Why does a tech media site have a focus on diversity?

Profile picture for user pwainewright By Phil Wainewright March 27, 2016
Summary:
We believe the topic of diversity is relevant to the emerging digital enterprise because it reflects how technology is changing the way people work and live

Rainbow colors surging out of laptop © Sergey Nivens - Fotolia.com
Last week, we added two new topics to the taxonomy we use to group content on diginomica. One of the new topics is exactly what you'd expect a tech media site to cover — it defines a category of enterprise software. The other is, from one point of view, nothing to do with technology — it's about how people treat other people. But we believe the topic of diversity is just as relevant to the emerging digital enterprise as the more conventional subject matter of HR admin and payroll. Here's why.

When we founded diginomica three years ago to write about the enterprise impact of today's digital technologies, we knew that we wanted to focus on business outcomes. That emphasis on outcomes gives us a much stronger focus on real-world business use cases than most other tech media — one that we find our readers value too.

It also allows us to take an empirical approach to defining our coverage. We don't chase buzzwords or trends. We look beyond the press releases vendors send us, to ask what's actually happening on the ground. Rather than delving into the detail of how the technology works, we're more interested in its impact on how people and organizations work. We can only find that out by listening to their stories, and that informs the content we publish.

So when we reorganized our content earlier this year, we didn't arbitrarily impose a structure. We mapped to the various topics that have emerged from our coverage in the near three years since we started publishing — a total of 49 topics, sorted into 18 separate sections and grouped under the three broad headings you see in our navigation bar at the top of the page (the fourth links to our partners' content).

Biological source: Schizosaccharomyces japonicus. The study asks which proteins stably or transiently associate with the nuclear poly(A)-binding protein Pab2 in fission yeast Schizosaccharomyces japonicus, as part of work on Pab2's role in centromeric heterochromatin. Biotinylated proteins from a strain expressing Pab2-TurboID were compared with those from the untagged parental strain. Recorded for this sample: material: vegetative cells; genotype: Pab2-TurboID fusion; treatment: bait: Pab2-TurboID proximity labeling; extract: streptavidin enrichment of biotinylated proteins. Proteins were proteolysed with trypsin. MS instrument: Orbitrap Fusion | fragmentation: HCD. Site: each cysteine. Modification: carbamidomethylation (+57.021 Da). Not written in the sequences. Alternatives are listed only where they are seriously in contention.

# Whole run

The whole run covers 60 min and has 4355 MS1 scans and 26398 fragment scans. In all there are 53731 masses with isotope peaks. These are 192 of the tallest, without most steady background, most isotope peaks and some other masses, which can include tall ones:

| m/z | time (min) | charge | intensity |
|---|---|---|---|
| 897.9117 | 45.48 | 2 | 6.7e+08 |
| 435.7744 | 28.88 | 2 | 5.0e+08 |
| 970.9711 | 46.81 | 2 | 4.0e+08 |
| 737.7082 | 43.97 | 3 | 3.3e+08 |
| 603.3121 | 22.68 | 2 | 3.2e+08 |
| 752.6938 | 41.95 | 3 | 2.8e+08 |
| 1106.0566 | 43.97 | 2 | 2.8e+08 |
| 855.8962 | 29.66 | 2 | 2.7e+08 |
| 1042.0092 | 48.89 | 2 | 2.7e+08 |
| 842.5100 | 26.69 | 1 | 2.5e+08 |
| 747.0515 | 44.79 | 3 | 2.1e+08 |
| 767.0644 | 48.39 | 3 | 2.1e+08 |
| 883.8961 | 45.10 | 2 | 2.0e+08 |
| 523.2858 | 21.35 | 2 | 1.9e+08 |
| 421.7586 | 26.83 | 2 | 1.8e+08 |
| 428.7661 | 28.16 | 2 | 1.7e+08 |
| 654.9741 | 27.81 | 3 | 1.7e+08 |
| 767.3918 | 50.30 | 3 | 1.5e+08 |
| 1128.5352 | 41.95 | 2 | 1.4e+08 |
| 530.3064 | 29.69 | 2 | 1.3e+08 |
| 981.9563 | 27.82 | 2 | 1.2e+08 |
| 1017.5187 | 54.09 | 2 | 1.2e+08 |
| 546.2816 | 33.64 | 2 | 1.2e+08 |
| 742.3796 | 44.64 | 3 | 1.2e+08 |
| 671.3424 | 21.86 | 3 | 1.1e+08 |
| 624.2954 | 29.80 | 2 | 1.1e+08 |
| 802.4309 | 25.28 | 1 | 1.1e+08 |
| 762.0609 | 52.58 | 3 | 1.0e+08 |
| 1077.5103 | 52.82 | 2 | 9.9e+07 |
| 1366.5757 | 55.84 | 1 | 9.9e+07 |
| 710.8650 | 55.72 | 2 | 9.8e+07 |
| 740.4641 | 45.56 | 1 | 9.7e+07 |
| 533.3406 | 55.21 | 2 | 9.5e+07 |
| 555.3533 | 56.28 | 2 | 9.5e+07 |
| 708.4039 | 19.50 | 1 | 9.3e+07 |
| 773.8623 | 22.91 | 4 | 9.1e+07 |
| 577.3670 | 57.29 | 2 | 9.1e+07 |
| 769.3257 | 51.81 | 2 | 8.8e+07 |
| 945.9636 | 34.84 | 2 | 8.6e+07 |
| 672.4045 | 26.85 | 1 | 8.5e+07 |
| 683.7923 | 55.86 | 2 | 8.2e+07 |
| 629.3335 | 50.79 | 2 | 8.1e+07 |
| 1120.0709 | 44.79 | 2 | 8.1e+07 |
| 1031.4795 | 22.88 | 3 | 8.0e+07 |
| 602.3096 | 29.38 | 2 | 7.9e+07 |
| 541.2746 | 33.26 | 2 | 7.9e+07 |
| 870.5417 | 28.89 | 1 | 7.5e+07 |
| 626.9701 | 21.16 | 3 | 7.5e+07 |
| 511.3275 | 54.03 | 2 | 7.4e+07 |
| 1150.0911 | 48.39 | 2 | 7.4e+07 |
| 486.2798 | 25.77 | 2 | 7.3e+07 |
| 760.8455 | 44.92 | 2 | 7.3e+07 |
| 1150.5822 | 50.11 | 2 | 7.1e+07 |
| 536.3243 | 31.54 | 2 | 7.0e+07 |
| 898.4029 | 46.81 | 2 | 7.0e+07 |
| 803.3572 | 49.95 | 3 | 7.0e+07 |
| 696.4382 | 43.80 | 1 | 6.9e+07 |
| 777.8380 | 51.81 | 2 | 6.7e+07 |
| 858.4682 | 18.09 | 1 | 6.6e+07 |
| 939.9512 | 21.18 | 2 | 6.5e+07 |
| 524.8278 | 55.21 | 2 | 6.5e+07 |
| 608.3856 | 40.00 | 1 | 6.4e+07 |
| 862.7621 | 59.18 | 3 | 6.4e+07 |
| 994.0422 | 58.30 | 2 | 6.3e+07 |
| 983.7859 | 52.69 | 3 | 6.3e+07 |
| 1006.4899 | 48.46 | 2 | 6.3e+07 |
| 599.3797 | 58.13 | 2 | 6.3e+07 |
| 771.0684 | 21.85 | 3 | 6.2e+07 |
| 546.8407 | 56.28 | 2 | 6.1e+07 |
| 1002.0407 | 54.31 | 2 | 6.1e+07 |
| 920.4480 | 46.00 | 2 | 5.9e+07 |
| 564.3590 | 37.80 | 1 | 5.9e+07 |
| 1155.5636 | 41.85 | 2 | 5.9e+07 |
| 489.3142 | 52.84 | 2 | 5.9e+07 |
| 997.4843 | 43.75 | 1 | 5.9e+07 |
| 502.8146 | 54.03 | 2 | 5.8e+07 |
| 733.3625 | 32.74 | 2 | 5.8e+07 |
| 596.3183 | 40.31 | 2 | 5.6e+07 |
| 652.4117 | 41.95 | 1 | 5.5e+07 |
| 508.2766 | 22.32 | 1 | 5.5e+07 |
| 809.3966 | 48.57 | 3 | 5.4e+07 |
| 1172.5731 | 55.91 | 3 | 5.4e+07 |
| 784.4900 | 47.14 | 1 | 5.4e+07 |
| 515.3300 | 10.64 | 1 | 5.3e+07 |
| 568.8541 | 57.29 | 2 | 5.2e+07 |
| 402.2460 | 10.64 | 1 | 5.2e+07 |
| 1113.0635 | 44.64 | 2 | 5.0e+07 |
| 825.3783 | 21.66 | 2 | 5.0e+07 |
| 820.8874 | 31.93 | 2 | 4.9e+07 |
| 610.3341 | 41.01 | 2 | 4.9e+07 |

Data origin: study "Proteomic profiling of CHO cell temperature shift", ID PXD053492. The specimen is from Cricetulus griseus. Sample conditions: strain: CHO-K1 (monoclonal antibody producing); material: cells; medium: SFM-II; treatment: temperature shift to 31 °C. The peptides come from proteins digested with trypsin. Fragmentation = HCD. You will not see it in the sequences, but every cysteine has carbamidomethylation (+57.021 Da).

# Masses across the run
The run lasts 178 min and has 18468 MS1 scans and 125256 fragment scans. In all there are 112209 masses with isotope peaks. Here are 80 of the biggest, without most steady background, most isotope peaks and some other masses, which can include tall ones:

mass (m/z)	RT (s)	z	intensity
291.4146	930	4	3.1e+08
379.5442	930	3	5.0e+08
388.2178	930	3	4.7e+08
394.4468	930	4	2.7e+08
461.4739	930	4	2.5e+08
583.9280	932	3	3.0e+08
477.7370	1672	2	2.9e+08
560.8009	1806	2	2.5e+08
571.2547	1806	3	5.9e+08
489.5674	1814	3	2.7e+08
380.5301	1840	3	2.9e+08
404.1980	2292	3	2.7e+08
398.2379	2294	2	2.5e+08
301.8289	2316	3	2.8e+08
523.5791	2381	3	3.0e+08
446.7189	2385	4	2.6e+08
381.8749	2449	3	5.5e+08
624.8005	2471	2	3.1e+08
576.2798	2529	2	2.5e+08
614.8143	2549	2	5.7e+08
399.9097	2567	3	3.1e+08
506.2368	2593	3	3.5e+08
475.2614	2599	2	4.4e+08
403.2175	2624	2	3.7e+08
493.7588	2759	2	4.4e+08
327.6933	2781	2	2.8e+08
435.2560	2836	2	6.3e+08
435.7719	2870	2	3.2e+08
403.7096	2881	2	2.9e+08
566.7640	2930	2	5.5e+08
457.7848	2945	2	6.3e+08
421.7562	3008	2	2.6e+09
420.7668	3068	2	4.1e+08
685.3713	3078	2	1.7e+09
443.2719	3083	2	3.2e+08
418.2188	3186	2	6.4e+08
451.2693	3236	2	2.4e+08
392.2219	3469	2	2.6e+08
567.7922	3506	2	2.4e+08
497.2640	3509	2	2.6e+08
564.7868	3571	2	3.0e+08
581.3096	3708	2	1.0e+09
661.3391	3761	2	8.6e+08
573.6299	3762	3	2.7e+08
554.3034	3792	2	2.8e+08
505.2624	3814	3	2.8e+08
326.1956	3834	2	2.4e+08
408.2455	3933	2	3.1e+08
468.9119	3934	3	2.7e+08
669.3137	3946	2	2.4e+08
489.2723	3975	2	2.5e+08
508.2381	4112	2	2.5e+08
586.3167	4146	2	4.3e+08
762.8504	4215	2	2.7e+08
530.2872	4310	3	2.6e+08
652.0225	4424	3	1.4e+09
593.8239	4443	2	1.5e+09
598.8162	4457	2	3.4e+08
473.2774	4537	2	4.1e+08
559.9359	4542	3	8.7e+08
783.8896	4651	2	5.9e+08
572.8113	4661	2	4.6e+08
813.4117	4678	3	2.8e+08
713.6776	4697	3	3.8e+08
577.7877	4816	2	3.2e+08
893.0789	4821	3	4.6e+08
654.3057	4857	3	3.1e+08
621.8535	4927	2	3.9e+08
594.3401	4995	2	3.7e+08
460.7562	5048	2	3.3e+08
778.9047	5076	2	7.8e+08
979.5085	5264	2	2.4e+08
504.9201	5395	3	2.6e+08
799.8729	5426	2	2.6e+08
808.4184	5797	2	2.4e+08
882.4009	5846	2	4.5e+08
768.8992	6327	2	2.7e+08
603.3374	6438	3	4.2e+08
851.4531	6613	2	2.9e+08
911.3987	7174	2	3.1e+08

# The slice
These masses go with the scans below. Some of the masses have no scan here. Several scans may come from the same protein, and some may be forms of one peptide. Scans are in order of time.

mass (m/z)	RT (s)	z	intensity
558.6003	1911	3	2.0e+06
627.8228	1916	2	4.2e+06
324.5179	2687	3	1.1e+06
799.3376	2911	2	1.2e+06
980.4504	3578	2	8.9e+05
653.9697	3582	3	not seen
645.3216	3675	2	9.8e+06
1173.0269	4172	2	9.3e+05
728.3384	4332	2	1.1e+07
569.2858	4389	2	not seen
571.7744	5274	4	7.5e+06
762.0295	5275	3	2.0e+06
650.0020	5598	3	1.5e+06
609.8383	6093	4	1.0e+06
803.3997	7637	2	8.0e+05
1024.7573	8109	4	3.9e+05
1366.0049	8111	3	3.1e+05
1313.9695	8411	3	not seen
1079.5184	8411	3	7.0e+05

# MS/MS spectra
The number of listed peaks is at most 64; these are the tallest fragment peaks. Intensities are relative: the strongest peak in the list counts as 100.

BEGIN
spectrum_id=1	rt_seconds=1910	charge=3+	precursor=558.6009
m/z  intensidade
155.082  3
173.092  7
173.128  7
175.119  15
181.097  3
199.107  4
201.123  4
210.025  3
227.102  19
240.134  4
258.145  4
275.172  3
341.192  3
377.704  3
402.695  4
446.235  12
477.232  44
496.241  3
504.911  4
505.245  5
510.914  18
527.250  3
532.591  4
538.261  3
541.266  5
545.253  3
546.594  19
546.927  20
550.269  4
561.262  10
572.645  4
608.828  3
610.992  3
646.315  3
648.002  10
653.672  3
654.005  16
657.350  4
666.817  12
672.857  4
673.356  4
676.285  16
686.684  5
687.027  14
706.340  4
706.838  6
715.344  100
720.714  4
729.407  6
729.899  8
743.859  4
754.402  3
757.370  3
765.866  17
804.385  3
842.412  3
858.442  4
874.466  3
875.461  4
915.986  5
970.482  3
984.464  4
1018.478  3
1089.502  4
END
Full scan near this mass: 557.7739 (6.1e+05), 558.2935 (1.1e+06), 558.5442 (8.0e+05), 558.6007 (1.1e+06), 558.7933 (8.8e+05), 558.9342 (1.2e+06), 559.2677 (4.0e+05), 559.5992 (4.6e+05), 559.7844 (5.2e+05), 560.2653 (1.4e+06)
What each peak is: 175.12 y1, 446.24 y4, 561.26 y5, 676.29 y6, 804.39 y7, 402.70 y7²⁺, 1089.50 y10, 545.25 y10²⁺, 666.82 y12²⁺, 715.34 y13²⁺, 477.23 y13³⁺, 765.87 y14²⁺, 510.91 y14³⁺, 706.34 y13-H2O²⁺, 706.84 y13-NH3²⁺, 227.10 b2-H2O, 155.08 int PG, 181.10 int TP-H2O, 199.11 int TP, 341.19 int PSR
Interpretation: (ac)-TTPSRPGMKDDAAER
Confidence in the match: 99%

Reflecting workplace trends

A few weeks after the new taxonomy went live, we realized our coverage was surfacing two further topics that also merited recognition in their own right. Both form part of HCM and the digital future of work, the section we created for the HR domain and workplace trends.

While other enterprise functions seem either born to it or eager to achieve it, HR tends to have technology innovation thrust upon it. Almost unwittingly, the HR department has been the first adopter of just about every significant step in the history of computing, from the earliest data processing, to the latest in social, mobile, analytics and cloud.

The wider impact of technology on the workplace also falls within HR's domain. It is HR's role to ensure people have the skills they need to perform at their best, to nurture their talent and — as the CHRO of one of our partners wrote last month — to foster a culture that keeps them engaged.

Our two new topics reflect that breadth of responsibility, from the mundane but vital administrative role of ensuring that people get paid accurately and on time, to the lofty pursuit of a workplace culture that embraces diversity and nurtures talent without discrimination.

Why we cover diversity

There are a number of reasons why diversity keeps on recurring in our coverage. In part, it reflects the technology industry's faltering attempts to rectify its lamentable record on gender imbalance and the shocking sexism that still prevails in many quarters of the industry.